An innovative approach to peer review for the advanced practice nurse—A focus on critical incidents

Authors

  • Katherine J Kenny RN, MS, ANP, APRN, BC, CCRN,

    (Chair, Advanced Practice Nursing2, Adult Nurse Practitioner2, and Faculty Associate3), Corresponding author
    1. St. Joseph’s Hospital and Medical Center, Phoenix, Arizona
    2. Department of Internal Medicine, St. Joseph’s Hospital and Medical Center, Phoenix, Arizona
    3. College of Nursing and Healthcare Innovation, Arizona State University, Phoenix, Arizona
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  • Laurie Baker RN, MS, ANP, BC,

    (Adult Nurse Practitioner)
    1. Barrow Neurosurgical Associates, Phoenix, Arizona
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  • Marie Lanzon RN, MS, CPNP,

    (Pediatric Nurse Practitioner)
    1. Children’s Rehabilitation Services, St. Joseph’s Hospital and Medical Center, Phoenix, Arizona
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  • Lily R Stevens RN, ADN, BSN, MSN, FNP-C, CCRN,

    (Family Nurse Practitioner)
    1. St. Joseph’s Hospital and Medical Center, Phoenix, Arizona
    2. Department of Trauma, St. Joseph’s Hospital and Medical Center, Phoenix, Arizona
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  • Margaret Yancy RN, MS, WHNP/ANP-C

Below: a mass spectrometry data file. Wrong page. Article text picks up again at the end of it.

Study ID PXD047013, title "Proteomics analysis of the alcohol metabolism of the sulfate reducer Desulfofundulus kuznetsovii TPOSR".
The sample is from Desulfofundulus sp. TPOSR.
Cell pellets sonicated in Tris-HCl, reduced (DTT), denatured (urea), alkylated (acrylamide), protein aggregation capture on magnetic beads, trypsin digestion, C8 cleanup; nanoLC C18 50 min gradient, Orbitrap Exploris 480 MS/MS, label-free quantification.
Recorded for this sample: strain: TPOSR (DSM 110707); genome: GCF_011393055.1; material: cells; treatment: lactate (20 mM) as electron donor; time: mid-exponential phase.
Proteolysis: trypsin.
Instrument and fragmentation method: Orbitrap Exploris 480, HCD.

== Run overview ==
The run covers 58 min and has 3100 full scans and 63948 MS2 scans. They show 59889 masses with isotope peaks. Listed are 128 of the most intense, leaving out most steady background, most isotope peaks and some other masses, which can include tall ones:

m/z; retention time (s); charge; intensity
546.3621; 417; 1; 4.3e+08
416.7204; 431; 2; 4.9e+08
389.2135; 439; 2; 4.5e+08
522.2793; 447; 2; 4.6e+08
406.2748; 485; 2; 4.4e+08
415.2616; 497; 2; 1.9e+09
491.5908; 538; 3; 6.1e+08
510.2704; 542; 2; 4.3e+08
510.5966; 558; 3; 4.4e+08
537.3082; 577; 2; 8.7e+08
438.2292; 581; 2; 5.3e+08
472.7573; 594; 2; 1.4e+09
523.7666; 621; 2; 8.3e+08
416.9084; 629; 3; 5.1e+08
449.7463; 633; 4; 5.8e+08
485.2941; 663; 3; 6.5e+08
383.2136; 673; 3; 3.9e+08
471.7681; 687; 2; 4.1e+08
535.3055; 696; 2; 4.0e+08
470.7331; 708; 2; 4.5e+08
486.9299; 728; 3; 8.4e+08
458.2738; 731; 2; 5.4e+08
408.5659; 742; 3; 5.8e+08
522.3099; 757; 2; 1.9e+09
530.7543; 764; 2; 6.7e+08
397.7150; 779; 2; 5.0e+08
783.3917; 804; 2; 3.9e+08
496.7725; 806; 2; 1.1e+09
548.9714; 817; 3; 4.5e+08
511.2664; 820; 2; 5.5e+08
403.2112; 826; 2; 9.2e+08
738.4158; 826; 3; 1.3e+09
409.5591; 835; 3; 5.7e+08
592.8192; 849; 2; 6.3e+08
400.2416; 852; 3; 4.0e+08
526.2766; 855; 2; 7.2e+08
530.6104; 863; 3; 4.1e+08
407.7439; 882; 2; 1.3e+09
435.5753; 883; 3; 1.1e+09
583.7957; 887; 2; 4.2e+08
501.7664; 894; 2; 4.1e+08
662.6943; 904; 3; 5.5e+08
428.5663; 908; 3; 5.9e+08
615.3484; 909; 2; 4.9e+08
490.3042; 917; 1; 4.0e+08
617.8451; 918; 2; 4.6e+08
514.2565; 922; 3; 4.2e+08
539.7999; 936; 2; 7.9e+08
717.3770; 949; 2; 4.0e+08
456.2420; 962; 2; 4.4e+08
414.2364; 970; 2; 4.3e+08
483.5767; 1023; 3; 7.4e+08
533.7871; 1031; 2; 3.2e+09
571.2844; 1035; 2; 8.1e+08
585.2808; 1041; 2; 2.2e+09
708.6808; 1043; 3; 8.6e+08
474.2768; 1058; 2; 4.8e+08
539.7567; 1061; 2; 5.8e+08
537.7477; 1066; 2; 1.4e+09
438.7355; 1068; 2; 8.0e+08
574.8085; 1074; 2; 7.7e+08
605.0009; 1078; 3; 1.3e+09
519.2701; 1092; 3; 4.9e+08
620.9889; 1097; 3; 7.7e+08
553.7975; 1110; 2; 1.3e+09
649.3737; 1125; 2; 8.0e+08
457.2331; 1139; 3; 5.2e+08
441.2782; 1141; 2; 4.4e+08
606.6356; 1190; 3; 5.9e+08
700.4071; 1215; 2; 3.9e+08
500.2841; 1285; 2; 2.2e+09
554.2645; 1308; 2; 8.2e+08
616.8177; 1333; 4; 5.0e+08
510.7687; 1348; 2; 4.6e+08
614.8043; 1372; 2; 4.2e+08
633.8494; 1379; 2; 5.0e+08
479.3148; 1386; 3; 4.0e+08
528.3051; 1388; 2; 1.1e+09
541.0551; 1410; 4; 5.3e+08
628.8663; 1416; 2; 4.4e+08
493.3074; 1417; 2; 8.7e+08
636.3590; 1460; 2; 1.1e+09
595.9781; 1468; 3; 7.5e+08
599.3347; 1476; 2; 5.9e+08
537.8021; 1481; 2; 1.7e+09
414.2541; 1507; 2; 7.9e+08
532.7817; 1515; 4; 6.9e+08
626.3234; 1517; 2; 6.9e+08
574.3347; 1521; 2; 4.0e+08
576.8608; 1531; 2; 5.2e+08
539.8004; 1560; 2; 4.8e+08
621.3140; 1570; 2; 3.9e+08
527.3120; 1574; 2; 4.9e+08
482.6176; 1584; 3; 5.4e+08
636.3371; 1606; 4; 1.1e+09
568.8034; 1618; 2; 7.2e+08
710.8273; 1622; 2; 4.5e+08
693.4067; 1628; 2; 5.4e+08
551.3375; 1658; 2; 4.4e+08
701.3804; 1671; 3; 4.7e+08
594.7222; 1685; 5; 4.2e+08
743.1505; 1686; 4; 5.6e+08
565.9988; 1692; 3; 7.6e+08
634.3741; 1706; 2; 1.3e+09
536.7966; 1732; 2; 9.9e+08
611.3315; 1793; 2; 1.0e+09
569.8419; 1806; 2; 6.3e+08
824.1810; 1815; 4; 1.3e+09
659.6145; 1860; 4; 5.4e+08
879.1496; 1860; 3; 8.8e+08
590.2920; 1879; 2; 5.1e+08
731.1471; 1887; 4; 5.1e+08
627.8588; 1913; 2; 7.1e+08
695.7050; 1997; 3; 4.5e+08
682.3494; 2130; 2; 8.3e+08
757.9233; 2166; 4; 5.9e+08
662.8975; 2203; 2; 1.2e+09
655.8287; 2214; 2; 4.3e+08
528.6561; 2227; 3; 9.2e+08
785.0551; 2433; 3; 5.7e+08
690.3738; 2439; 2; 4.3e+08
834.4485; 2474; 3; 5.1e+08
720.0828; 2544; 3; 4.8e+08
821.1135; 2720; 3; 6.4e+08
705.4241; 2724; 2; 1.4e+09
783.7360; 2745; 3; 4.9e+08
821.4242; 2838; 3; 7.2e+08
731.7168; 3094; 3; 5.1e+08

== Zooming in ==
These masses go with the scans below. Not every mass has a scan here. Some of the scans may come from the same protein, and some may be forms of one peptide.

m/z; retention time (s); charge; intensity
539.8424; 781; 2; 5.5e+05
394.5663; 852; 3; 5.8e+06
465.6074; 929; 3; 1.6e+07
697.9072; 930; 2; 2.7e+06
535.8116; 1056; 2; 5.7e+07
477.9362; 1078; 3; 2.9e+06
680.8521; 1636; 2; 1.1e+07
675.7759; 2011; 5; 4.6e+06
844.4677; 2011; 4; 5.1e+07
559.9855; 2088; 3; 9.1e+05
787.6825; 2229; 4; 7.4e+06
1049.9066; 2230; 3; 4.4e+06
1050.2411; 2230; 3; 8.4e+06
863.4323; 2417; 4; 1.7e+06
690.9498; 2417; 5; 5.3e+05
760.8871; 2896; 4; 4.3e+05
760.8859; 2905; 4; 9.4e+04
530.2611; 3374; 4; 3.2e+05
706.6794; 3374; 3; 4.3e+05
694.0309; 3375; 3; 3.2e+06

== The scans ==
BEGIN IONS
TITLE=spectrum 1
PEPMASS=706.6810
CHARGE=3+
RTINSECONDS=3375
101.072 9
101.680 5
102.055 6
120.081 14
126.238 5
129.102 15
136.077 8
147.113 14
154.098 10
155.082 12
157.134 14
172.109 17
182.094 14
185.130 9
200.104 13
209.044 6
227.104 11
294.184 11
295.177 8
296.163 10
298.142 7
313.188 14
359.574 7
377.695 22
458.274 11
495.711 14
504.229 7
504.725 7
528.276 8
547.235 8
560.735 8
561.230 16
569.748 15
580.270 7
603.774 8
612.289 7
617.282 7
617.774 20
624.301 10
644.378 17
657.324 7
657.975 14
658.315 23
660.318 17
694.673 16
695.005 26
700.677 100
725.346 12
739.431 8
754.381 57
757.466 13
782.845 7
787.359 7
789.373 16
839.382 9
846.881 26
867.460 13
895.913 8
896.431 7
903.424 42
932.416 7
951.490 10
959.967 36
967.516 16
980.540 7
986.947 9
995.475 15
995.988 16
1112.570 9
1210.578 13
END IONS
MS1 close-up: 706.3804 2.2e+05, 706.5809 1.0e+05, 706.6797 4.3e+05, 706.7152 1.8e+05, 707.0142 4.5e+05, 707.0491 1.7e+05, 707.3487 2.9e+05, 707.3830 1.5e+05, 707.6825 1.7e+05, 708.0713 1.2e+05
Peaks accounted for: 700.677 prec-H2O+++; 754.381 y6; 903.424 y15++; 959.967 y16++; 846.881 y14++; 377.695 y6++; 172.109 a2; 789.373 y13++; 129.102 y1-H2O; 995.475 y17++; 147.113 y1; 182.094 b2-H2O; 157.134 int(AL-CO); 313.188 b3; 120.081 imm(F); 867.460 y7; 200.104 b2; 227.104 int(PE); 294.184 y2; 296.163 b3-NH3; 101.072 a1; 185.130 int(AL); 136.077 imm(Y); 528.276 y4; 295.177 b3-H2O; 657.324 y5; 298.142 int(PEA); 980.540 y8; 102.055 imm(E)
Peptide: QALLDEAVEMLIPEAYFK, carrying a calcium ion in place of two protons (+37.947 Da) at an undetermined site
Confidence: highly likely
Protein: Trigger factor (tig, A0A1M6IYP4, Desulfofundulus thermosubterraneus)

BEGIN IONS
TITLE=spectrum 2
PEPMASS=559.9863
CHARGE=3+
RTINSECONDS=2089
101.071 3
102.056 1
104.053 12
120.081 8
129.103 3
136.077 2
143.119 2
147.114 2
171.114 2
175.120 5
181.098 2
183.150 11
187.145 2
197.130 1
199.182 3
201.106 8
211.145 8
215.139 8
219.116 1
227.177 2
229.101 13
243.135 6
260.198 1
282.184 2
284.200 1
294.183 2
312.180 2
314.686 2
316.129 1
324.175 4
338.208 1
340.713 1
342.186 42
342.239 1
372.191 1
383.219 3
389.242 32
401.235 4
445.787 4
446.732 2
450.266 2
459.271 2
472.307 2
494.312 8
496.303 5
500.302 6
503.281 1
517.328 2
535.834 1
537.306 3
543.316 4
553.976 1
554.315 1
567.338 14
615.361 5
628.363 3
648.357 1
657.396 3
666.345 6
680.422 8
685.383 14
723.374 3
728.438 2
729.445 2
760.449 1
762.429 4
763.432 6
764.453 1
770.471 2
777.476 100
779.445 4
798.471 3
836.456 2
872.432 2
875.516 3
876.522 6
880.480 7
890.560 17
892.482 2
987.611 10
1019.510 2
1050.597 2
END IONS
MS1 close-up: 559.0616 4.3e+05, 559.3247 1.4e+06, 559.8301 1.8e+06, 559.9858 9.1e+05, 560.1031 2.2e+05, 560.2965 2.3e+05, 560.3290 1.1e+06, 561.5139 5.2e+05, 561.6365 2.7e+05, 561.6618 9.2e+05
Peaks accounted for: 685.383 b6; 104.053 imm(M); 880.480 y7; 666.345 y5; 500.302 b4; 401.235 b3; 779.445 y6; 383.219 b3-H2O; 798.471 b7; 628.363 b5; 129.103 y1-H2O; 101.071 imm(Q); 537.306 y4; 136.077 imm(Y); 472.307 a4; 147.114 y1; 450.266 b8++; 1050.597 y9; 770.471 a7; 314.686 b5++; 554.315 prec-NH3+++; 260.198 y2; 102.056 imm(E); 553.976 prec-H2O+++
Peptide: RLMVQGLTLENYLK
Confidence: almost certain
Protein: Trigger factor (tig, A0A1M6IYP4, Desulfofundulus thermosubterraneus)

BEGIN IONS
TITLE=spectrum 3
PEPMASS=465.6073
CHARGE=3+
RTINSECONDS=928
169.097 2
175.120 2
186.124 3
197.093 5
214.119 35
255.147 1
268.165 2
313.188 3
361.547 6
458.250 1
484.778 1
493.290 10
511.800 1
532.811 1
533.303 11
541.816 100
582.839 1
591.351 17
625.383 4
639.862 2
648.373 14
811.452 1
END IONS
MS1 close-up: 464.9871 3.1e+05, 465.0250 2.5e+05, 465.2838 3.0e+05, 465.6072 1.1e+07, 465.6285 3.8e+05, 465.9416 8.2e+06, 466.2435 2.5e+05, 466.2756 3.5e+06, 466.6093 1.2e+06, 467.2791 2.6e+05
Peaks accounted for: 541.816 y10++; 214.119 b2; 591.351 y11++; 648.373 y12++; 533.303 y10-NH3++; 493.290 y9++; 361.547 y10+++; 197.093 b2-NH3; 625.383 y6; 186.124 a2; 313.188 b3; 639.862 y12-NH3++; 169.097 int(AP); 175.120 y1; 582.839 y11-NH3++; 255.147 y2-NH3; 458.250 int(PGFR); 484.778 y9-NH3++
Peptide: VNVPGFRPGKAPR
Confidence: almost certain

(Clinical Associate Practitioner3 and Women’s Health Nurse Practitioner7)
    1. College of Nursing and Healthcare Innovation, Arizona State University, Phoenix, Arizona
    2. Maternal Outreach Mobile, St. Joseph’s Hospital and Medical Center, Phoenix, Arizona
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Katherine J. Kenny, RN, MS, ANP, APRN, BC, CCRN, St. Joseph’s Hospital and Medical Center, 350 W. Thomas Road, Phoenix, AZ 85013.
Tel: 602-406-3615; Fax: 602-798-0059;
E-mail: kjkenny@cox.net

Abstract

Purpose: To provide an overview of the development and implementation of a peer review process for advanced practice nurses (APNs) based on critical incidents that provide meaningful evaluation of practice and meets the needs of APNs across multiple care specialties and practice situations.

Data sources: A review of the literature and evaluation of the existing peer review process currently in place at a large tertiary care facility.

Conclusions: Peer review is central to self-regulation and professional practice for APNs. It has been proposed that APNs of similar rank and clinical expertise should participate in peer review. APN peer review and evaluation have traditionally existed as a component of performance evaluation, evaluation of practice patterns, and compliance monitoring, and to evaluate quality indicators. We found no examples of peer review in the context of evaluating a critical incident in the literature. The APN Peer Review Committee and the review process were developed at our institution to provide peer input and communication to all credentialed APNs in incidents regarding appropriateness of care and scope of practice.

Implications for practice: APNs must assure that they have a voice in the peer review process. Representation by peers of similar specialty and rank is an important component in the peer evaluation process. The establishment of the APN Peer Review Committee served this purpose for our institution.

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